California has finally created a state law exemption for cash in the bank.
Californians filing bankruptcy no longer face loss of all the funds in their bank accounts when they choose California’s generous homestead, thanks to changes in exemption law.
Two exemption statutes , new in 2020 , provide protection for cash in the bank from levy under state law or turnover to a bankruptcy trustee.
The absence of protection for cash other than current wages was a gaping hole in California’s standard exemptions. State exemptions protected significant equity in a home, but next to nothing for the cash necessary to make the next mortgage payment.
That has changed, with the creation of Code of Civil Procedure 704.220 and 704.225, both newly effective in 2020.
Money for basic needs
CCP 704.220 creates an exemption in sum of money equal to a month’s living expenses calculated under a state welfare formula. Currently, that amount is $1788.
The statute reads:
(a) Money in the judgment debtor’s deposit account in an amount equal to or less than the minimum basic standard of adequate care for a family of four for Region 1, established by Section 11452 of the Welfare and Institutions Code and as annually adjusted by the State Department of Social Services pursuant to Section 11453 of the Welfare and Institutions Code, is exempt without making a claim. ….
The exemption has exceptions. In state law, it doesn’t apply to a levy to collect the following:
- wages owed to another
- child support or spousal support
- debts to the state for taxes, unemployment, etc.
We’ll have to see how those exceptions apply in bankruptcy.
Amounts needed for support
The second of the new exemptions , CCP 704.225, appears on its face far broader.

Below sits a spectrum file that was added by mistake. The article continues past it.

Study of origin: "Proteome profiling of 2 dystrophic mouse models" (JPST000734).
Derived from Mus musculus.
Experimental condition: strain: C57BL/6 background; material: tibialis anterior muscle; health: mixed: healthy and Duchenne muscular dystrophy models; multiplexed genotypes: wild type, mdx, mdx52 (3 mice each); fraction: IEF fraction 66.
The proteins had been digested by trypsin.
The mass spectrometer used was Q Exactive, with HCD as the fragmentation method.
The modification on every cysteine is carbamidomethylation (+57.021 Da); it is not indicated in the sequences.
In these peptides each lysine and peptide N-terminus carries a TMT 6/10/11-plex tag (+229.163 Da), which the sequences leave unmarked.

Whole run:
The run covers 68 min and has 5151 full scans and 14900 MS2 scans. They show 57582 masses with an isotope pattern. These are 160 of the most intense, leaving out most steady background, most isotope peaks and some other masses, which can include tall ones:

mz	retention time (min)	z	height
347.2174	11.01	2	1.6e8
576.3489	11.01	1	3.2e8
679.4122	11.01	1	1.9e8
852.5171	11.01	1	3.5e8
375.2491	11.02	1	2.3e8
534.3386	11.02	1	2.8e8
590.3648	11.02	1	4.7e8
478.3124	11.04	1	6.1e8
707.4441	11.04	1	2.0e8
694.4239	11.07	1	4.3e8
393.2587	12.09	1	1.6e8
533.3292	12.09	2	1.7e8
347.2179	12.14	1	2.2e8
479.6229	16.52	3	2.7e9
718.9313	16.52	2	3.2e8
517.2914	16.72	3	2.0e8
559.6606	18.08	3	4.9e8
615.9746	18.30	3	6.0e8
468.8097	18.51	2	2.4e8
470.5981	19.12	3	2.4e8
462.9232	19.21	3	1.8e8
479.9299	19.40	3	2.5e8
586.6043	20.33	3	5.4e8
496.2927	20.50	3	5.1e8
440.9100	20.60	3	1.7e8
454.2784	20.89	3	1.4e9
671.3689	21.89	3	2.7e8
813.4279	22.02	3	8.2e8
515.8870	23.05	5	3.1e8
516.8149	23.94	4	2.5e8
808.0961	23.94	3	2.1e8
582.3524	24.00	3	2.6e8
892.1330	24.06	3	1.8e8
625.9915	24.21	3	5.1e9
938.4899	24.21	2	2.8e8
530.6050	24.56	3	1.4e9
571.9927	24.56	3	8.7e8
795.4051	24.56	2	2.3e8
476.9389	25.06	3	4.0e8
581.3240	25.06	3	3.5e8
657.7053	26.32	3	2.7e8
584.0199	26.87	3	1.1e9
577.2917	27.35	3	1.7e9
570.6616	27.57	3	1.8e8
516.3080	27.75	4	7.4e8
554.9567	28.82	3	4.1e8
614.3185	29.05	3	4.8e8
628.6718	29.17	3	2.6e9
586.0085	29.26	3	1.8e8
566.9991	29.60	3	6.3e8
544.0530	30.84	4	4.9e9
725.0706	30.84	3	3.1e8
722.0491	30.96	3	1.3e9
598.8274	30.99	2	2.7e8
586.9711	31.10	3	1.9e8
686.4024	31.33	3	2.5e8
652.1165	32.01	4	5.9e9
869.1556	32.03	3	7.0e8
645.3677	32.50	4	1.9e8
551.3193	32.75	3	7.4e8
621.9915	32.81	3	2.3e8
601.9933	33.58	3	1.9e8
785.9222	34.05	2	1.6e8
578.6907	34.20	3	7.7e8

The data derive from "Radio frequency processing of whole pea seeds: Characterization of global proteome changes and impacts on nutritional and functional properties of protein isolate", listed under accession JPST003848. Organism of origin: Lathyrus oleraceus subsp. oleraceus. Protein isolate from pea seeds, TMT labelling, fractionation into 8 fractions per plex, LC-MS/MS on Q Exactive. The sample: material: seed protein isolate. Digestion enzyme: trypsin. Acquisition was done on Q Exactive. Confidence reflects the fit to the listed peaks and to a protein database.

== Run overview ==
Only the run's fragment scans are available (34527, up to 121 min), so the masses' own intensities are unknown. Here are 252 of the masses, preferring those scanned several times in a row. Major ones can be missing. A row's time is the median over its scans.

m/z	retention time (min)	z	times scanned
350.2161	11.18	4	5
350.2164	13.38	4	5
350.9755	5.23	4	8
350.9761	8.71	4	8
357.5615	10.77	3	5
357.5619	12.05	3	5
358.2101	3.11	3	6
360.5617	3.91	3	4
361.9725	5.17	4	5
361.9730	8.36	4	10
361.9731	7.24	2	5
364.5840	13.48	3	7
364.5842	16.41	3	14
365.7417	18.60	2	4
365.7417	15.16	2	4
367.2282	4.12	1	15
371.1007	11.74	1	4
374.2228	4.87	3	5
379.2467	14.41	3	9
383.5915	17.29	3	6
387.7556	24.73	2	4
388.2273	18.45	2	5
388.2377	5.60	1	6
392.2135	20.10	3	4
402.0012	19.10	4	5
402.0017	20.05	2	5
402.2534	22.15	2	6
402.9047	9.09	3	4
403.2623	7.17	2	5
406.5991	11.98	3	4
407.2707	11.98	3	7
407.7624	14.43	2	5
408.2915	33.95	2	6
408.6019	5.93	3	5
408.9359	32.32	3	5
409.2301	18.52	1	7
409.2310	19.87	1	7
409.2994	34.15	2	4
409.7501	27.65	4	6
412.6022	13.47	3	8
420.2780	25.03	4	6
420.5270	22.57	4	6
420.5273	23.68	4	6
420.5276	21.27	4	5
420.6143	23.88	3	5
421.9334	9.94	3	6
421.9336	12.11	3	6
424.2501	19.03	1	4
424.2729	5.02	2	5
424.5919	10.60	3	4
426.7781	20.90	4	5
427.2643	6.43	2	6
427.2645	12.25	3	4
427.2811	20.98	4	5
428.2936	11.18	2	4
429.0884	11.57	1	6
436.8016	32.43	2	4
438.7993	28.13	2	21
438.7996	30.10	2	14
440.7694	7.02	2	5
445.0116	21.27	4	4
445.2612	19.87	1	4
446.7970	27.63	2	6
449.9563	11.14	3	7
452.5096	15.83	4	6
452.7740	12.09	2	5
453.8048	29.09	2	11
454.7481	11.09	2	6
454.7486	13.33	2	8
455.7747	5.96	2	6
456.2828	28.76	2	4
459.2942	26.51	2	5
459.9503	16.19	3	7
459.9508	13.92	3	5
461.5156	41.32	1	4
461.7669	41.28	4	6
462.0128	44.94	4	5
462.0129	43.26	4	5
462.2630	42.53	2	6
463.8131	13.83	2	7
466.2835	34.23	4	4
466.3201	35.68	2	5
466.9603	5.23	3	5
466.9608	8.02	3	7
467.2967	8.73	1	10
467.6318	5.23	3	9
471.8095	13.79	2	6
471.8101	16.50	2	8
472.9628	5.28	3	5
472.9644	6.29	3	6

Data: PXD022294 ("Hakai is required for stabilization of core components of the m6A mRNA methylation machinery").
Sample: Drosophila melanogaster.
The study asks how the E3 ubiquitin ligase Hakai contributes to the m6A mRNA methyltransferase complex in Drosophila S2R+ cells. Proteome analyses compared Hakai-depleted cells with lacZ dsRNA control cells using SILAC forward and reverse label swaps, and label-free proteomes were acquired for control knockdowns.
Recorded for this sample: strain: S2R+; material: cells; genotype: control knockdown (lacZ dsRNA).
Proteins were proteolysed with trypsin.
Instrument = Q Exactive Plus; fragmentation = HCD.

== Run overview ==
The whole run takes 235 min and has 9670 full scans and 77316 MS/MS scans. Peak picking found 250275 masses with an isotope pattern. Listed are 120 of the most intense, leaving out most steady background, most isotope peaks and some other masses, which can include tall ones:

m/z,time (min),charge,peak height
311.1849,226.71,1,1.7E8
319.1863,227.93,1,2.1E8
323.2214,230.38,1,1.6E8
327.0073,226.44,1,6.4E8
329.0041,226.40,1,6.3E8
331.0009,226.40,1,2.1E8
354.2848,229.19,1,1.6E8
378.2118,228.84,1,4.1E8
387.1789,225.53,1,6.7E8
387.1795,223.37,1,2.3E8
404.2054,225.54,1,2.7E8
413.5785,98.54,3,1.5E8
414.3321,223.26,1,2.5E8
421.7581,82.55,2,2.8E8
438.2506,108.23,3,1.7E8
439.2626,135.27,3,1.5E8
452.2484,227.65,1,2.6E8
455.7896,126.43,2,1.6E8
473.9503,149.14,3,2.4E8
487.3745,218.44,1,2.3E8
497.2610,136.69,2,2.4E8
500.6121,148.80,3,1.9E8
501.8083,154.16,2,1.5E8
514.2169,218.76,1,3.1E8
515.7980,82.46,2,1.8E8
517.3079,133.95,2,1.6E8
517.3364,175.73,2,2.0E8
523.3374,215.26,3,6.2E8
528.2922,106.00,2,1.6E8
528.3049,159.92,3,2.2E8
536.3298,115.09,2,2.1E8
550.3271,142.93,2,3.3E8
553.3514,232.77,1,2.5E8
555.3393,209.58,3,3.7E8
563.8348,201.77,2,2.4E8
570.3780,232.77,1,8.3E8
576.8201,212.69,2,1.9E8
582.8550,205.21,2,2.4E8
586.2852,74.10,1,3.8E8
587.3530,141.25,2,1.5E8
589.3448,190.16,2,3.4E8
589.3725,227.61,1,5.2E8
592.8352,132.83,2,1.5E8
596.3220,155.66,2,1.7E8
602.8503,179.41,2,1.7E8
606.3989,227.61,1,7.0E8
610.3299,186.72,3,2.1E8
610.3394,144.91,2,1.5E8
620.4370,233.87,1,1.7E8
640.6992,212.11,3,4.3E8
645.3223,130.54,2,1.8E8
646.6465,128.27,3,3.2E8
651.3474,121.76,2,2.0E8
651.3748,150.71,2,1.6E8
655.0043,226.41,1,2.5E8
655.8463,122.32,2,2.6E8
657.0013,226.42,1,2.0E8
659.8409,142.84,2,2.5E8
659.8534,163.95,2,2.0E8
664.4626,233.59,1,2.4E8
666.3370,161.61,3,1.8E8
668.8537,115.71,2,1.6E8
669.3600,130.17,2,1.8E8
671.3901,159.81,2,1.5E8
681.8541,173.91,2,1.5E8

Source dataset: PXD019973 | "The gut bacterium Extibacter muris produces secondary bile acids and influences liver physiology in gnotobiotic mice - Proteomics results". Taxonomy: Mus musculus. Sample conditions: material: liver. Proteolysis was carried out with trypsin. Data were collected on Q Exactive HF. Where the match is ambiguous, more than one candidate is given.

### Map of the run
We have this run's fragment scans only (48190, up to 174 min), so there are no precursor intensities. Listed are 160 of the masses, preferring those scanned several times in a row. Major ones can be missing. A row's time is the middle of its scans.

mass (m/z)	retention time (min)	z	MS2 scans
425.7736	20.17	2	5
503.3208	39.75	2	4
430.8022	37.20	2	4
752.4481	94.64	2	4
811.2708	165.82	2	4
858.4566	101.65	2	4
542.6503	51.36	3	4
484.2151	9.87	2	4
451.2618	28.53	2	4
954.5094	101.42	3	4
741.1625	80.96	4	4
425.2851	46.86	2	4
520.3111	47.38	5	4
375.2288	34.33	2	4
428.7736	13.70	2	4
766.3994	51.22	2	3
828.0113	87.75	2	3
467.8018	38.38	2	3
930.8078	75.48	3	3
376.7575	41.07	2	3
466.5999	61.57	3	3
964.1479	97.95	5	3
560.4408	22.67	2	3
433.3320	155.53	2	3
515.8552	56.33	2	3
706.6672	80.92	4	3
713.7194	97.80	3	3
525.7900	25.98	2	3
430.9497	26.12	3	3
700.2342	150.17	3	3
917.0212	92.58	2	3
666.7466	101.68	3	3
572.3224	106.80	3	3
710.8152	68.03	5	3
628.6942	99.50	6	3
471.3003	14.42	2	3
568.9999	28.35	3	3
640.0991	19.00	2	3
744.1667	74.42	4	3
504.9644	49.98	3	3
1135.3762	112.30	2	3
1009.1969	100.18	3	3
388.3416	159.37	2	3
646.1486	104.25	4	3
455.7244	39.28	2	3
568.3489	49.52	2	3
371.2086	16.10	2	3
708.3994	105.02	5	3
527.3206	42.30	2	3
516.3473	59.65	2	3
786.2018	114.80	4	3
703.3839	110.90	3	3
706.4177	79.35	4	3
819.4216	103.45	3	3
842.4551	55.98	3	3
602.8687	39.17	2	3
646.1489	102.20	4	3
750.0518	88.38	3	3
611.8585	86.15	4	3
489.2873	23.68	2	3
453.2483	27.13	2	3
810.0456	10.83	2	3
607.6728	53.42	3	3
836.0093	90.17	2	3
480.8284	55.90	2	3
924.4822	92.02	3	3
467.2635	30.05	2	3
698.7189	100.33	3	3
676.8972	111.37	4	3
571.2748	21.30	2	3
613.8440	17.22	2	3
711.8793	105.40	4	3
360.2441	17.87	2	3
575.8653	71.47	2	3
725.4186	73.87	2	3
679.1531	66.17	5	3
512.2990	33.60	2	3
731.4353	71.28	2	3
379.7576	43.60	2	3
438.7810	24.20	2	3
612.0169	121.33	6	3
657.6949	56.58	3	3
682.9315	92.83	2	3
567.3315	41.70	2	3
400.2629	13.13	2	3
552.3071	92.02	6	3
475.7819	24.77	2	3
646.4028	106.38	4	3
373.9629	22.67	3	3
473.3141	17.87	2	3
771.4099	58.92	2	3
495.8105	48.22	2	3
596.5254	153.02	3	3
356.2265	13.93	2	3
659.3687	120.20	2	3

Money in a judgment debtor’s deposit account that is not otherwise exempt under this chapter is exempt to the extent necessary for the support of the judgment debtor and the spouse and dependents of the judgment debtor.
This exemption promises the possibility of protecting a sum considerably larger than the formula used to calculate CCP 704.220. But it also opens up opportunities for litigation over support for how long, and at what level of comfort.
Both protect deposit accounts
So, what’s a “deposit account”? This becomes one of the all-too-common treasure hunts through the law, each statute referring you on to another.
CCP 481.081 says “Deposit account” means “deposit account” as defined in paragraph (29) of subdivision (a) of Section 9102 of the Commercial Code.
And the Commercial Code , in subsection 29, provides:
“Deposit account” means a demand, time, savings, passbook, or similar account maintained with a bank. The term does not include investment property or accounts evidenced by an instrument.”
You can take it to the bank
So, in creating a California cash exemption, the legislature has finally recognized, and acted on the idea, that it takes both a roof over your head and some money in the bank to have genuine protection from creditors.